8. Correa PR, Catai AM, Takakura IT, Machado MN, Godoy MF (2010) [Heart rate variability and pulmonary infections after myocardial revascularization.]. Arq Bras Cardiol. doi:S0066-782X2010005000123
  9. de Godoy MF, Takakura IT, Correa PR, Machado MN, Miranda RC, Brandi AC (2009) Preoperative nonlinear behavior in heart rate variability predicts morbidity and mortality after coronary artery bypass graft surgery. Med Sci Monit 15(3):CR117–CR122PubMedGoogle Scholar
  10. Gamelin FX, Berthoin S, Bosquet L (2006) Validity of the polar S810 heart rate monitor to measure R–R intervals at rest. Med Sci Sports Exerc 38(5):887–893PubMedCrossRefGoogle Scholar
  11. Haji-Michael PG, Vincent JL, Degaute JP, van de Borne P (2000) Power spectral analysis of cardiovascular variability in critically ill neurosurgical patients. Crit Care Med 28(7):2578–2583PubMedCrossRefGoogle Scholar
  12. Henry BL, Minassian A, Paulus MP, Geyer MA, Perry W (2010) Heart rate variability in bipolar mania and schizophrenia. J Psychiatr Res 44(3):168–176PubMedCrossRefGoogle Scholar
  13. Hopkins WG (2000) Measures of reliability in sports medicine and science. Sports Med 30(1):1–15PubMedCrossRefGoogle Scholar
  14. Karason K, Molgaard H, Wikstrand J, Sjostrom L (1999) Heart rate variability in obesity and the effect of weight loss. Am J Cardiol 83(8):1242–1247PubMedCrossRefGoogle Scholar
  15. Kingsley M, Lewis MJ, Marson RE (2005) Comparison of Polar 810s and an ambulatory ECG system for RR interval measurement during progressive exercise. Int J Sports Med 26(1):39–44PubMedCrossRefGoogle Scholar
  16. Korach M, Sharshar T, Jarrin I, Fouillot JP, Raphael JC, Gajdos P, Annane D (2001) Cardiac variability in critically ill adults: influence of sepsis. Crit Care Med 29(7):1380–1385PubMedCrossRefGoogle Scholar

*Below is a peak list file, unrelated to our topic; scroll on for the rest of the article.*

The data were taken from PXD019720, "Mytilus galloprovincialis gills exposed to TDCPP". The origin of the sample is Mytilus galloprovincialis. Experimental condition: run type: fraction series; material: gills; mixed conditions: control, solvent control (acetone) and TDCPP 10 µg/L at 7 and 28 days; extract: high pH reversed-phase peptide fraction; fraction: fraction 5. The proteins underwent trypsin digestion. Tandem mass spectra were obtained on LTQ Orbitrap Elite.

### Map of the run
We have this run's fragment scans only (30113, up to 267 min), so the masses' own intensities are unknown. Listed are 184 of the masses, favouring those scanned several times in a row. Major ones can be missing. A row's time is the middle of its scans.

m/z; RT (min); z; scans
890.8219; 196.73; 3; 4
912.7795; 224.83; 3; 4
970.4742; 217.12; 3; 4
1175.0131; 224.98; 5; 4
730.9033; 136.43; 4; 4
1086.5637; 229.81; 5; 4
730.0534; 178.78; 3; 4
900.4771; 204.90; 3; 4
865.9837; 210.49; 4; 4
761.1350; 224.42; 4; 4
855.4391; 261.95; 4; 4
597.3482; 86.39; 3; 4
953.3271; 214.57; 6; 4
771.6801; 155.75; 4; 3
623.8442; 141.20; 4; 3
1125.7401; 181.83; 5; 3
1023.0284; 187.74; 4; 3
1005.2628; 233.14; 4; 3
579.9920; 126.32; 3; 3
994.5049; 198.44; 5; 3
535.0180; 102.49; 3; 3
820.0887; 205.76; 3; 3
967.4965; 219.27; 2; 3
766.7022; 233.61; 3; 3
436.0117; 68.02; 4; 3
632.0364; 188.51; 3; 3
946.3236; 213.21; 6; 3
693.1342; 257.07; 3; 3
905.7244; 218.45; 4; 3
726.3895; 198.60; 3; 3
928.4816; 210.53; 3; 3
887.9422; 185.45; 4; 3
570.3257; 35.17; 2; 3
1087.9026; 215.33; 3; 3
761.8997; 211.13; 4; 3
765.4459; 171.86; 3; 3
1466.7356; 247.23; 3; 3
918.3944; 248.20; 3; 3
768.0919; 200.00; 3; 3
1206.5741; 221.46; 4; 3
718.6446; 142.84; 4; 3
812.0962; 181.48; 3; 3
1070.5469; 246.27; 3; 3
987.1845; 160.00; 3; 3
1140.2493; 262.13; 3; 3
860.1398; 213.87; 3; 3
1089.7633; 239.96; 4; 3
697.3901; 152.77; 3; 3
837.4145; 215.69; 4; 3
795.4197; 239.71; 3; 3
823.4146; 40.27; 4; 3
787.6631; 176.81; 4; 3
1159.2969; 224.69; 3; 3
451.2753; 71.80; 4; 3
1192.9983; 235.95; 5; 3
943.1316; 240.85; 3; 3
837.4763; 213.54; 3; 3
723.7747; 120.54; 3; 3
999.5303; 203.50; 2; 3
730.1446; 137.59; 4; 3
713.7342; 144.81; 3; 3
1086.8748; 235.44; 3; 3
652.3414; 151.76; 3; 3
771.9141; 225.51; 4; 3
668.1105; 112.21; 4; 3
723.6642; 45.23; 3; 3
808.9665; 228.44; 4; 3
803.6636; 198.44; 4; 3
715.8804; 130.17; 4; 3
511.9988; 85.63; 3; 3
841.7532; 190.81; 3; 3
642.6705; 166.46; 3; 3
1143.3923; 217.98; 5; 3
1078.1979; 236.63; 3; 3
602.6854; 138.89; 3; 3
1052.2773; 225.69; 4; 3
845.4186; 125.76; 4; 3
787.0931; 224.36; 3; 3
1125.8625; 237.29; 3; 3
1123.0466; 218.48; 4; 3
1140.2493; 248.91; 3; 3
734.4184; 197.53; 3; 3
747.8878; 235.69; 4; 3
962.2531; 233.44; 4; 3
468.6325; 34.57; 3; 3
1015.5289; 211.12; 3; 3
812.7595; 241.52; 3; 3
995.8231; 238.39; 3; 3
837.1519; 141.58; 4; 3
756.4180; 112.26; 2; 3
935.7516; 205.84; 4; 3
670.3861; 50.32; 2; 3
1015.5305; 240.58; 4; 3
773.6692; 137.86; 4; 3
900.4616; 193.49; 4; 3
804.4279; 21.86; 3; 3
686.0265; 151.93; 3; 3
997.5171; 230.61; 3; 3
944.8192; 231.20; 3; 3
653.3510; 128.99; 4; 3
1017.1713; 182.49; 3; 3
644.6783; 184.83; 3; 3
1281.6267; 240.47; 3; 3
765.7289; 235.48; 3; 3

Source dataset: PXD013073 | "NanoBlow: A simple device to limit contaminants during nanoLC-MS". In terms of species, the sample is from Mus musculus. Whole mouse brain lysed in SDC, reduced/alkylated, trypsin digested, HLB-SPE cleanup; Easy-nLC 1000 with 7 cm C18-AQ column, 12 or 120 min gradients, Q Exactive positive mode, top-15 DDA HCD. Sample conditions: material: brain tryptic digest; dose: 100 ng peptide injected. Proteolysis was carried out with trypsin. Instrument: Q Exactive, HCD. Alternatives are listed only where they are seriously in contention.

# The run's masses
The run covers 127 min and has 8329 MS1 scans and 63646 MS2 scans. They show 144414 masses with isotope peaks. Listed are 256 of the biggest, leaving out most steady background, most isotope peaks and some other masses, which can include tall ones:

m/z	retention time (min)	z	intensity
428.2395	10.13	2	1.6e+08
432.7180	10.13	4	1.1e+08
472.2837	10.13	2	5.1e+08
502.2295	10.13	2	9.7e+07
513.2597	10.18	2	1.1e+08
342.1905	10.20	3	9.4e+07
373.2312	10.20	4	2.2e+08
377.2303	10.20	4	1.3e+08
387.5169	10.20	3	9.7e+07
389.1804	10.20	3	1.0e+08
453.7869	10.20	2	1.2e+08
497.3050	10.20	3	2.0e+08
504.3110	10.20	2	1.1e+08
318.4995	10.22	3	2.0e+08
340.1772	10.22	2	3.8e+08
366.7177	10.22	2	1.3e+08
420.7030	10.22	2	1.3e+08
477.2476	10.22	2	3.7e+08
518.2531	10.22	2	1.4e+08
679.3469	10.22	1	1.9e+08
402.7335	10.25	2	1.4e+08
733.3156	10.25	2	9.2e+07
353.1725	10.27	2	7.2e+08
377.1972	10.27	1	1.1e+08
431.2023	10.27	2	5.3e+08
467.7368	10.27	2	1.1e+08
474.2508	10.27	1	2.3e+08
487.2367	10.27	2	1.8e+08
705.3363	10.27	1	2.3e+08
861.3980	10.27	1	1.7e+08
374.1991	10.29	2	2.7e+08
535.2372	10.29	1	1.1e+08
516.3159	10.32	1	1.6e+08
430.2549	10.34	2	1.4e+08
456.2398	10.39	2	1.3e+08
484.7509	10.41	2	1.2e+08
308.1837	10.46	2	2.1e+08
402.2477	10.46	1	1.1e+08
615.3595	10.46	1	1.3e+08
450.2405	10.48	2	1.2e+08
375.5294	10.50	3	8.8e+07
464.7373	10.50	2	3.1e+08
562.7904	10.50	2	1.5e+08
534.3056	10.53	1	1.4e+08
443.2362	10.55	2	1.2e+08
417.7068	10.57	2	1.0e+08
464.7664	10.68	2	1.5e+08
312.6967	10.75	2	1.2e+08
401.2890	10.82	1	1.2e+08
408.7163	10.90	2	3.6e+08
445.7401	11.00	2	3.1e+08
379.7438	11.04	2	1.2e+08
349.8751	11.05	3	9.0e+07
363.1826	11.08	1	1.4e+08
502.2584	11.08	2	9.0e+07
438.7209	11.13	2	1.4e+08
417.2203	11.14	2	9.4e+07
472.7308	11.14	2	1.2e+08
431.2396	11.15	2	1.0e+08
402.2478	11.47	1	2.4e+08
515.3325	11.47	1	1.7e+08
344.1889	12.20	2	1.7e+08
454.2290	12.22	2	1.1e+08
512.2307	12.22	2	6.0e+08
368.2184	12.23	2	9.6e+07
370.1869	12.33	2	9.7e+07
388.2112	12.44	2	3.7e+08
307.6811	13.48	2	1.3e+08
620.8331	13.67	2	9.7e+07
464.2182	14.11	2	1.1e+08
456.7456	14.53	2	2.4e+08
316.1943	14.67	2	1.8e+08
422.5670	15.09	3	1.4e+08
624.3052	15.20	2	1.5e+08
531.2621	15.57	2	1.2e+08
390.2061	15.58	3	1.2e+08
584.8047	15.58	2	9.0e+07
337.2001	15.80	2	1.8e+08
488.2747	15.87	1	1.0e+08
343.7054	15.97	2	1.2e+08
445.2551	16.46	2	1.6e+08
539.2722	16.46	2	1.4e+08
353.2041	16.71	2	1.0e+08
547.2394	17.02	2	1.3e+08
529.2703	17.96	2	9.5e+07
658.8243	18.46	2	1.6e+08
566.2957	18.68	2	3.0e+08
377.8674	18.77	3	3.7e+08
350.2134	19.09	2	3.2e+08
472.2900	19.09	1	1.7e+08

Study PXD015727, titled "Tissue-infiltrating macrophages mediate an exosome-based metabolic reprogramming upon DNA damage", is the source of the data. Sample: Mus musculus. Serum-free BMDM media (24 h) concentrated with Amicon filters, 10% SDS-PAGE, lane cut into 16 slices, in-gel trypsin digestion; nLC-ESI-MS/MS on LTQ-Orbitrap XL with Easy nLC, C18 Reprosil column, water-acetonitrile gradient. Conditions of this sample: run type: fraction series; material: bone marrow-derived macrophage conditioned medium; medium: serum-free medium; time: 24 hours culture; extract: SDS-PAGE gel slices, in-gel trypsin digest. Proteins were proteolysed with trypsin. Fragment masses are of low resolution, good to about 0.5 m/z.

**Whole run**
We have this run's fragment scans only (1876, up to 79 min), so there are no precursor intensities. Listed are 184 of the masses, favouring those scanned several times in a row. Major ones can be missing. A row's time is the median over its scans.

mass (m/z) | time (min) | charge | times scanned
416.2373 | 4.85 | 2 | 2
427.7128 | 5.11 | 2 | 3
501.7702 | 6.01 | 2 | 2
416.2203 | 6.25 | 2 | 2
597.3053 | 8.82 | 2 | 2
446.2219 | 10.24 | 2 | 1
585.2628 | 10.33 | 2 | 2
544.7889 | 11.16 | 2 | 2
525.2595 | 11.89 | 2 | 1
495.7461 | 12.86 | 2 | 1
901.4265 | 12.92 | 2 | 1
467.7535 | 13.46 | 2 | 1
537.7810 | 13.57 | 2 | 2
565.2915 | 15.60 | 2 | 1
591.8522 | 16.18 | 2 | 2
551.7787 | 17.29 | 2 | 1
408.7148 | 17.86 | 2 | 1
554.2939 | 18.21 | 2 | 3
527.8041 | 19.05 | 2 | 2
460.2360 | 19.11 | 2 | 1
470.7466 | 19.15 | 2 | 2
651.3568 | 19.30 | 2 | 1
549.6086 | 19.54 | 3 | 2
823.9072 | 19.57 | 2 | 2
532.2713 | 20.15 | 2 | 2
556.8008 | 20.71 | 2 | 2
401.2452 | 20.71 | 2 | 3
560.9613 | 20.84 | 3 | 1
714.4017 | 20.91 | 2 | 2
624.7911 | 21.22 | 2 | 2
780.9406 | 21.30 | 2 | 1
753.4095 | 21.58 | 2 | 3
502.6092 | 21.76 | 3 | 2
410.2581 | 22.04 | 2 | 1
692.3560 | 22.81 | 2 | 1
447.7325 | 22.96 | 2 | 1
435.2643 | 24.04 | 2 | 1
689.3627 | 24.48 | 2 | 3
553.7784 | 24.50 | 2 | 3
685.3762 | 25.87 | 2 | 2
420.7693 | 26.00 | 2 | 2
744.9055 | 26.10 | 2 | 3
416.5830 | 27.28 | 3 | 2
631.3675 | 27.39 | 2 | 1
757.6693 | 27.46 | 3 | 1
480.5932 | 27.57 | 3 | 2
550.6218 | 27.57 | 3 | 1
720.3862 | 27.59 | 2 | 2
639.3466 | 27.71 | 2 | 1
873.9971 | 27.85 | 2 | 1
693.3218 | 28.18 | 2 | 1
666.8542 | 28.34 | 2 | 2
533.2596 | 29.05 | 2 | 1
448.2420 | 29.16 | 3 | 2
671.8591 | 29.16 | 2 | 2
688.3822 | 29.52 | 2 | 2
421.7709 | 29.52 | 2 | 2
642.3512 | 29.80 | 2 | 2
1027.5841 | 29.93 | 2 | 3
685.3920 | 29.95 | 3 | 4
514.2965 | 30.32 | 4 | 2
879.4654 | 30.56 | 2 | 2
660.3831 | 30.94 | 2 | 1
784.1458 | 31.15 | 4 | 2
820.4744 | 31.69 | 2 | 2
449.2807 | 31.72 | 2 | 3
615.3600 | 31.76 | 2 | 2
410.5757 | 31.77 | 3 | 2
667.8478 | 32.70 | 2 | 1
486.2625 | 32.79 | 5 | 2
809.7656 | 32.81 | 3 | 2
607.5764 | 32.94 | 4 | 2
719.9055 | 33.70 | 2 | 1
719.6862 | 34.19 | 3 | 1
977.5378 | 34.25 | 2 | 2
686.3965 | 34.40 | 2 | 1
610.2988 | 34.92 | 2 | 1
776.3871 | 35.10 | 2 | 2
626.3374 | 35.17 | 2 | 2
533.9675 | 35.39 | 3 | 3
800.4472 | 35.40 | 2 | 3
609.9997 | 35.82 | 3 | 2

17. La Rovere MT, Pinna GD, Maestri R, Mortara A, Capomolla S, Febo O, Ferrari R, Franchini M, Gnemmi M, Opasich C, Riccardi PG, Traversi E, Cobelli F (2003) Short-term heart rate variability strongly predicts sudden cardiac death in chronic heart failure patients. Circulation 107(4):565–570PubMedCrossRefGoogle Scholar
  18. Lee J, Koh D, Ong CN (1989) Statistical evaluation of agreement between two methods for measuring a quantitative variable. Comput Biol Med 19(1):61–70PubMedCrossRefGoogle Scholar
  19. Liao D, Cai J, Brancati FL, Folsom A, Barnes RW, Tyroler HA, Heiss G (1995) Association of vagal tone with serum insulin, glucose, and diabetes mellitus–the ARIC study. Diabetes Res Clin Pract 30(3):211–221PubMedCrossRefGoogle Scholar
  20. Liao D, Cai J, Barnes RW, Tyroler HA, Rautaharju P, Holme I, Heiss G (1996) Association of cardiac autonomic function and the development of hypertension: the ARIC study. Am J Hypertens 9(12 Pt 1):1147–1156PubMedCrossRefGoogle Scholar
  21. Loimaala A, Sievanen H, Laukkanen R, Parkka J, Vuori I, Huikuri H (1999) Accuracy of a novel real-time microprocessor QRS detector for heart rate variability assessment. Clin Physiol 19(1):84–88PubMedCrossRefGoogle Scholar
  22. Makikallio TH, Barthel P, Schneider R, Bauer A, Tapanainen JM, Tulppo MP, Schmidt G, Huikuri HV (2005) Prediction of sudden cardiac death after acute myocardial infarction: role of Holter monitoring in the modern treatment era. Eur Heart J 26(8):762–769PubMedCrossRefGoogle Scholar
  23. Malik M, Farrell T, Cripps T, Camm AJ (1989) Heart rate variability in relation to prognosis after myocardial infarction: selection of optimal processing techniques. Eur Heart J 10(12):1060–1074PubMedGoogle Scholar
  24. Mestivier D, Chau NP, Chanudet X, Bauduceau B, Larroque P (1997) Relationship between diabetic autonomic dysfunction and heart rate variability assessed by recurrence plot. Am J Physiol 272(3 Pt 2):H1094–H1099PubMedGoogle Scholar
  25. Miu AC, Heilman RM, Miclea M (2009) Reduced heart rate variability and vagal tone in anxiety: trait versus state, and the effects of autogenic training. Auton Neurosci 145(1–2):99–103PubMedCrossRefGoogle Scholar
  26. Nolan J, Batin PD, Andrews R, Lindsay SJ, Brooksby P, Mullen M, Baig W, Flapan AD, Cowley A, Prescott RJ, Neilson JM, Fox KA (1998) Prospective study of heart rate variability and mortality in chronic heart failure: results of the United Kingdom heart failure evaluation and assessment of risk trial (UK-heart). Circulation 98(15):1510–1516PubMedGoogle Scholar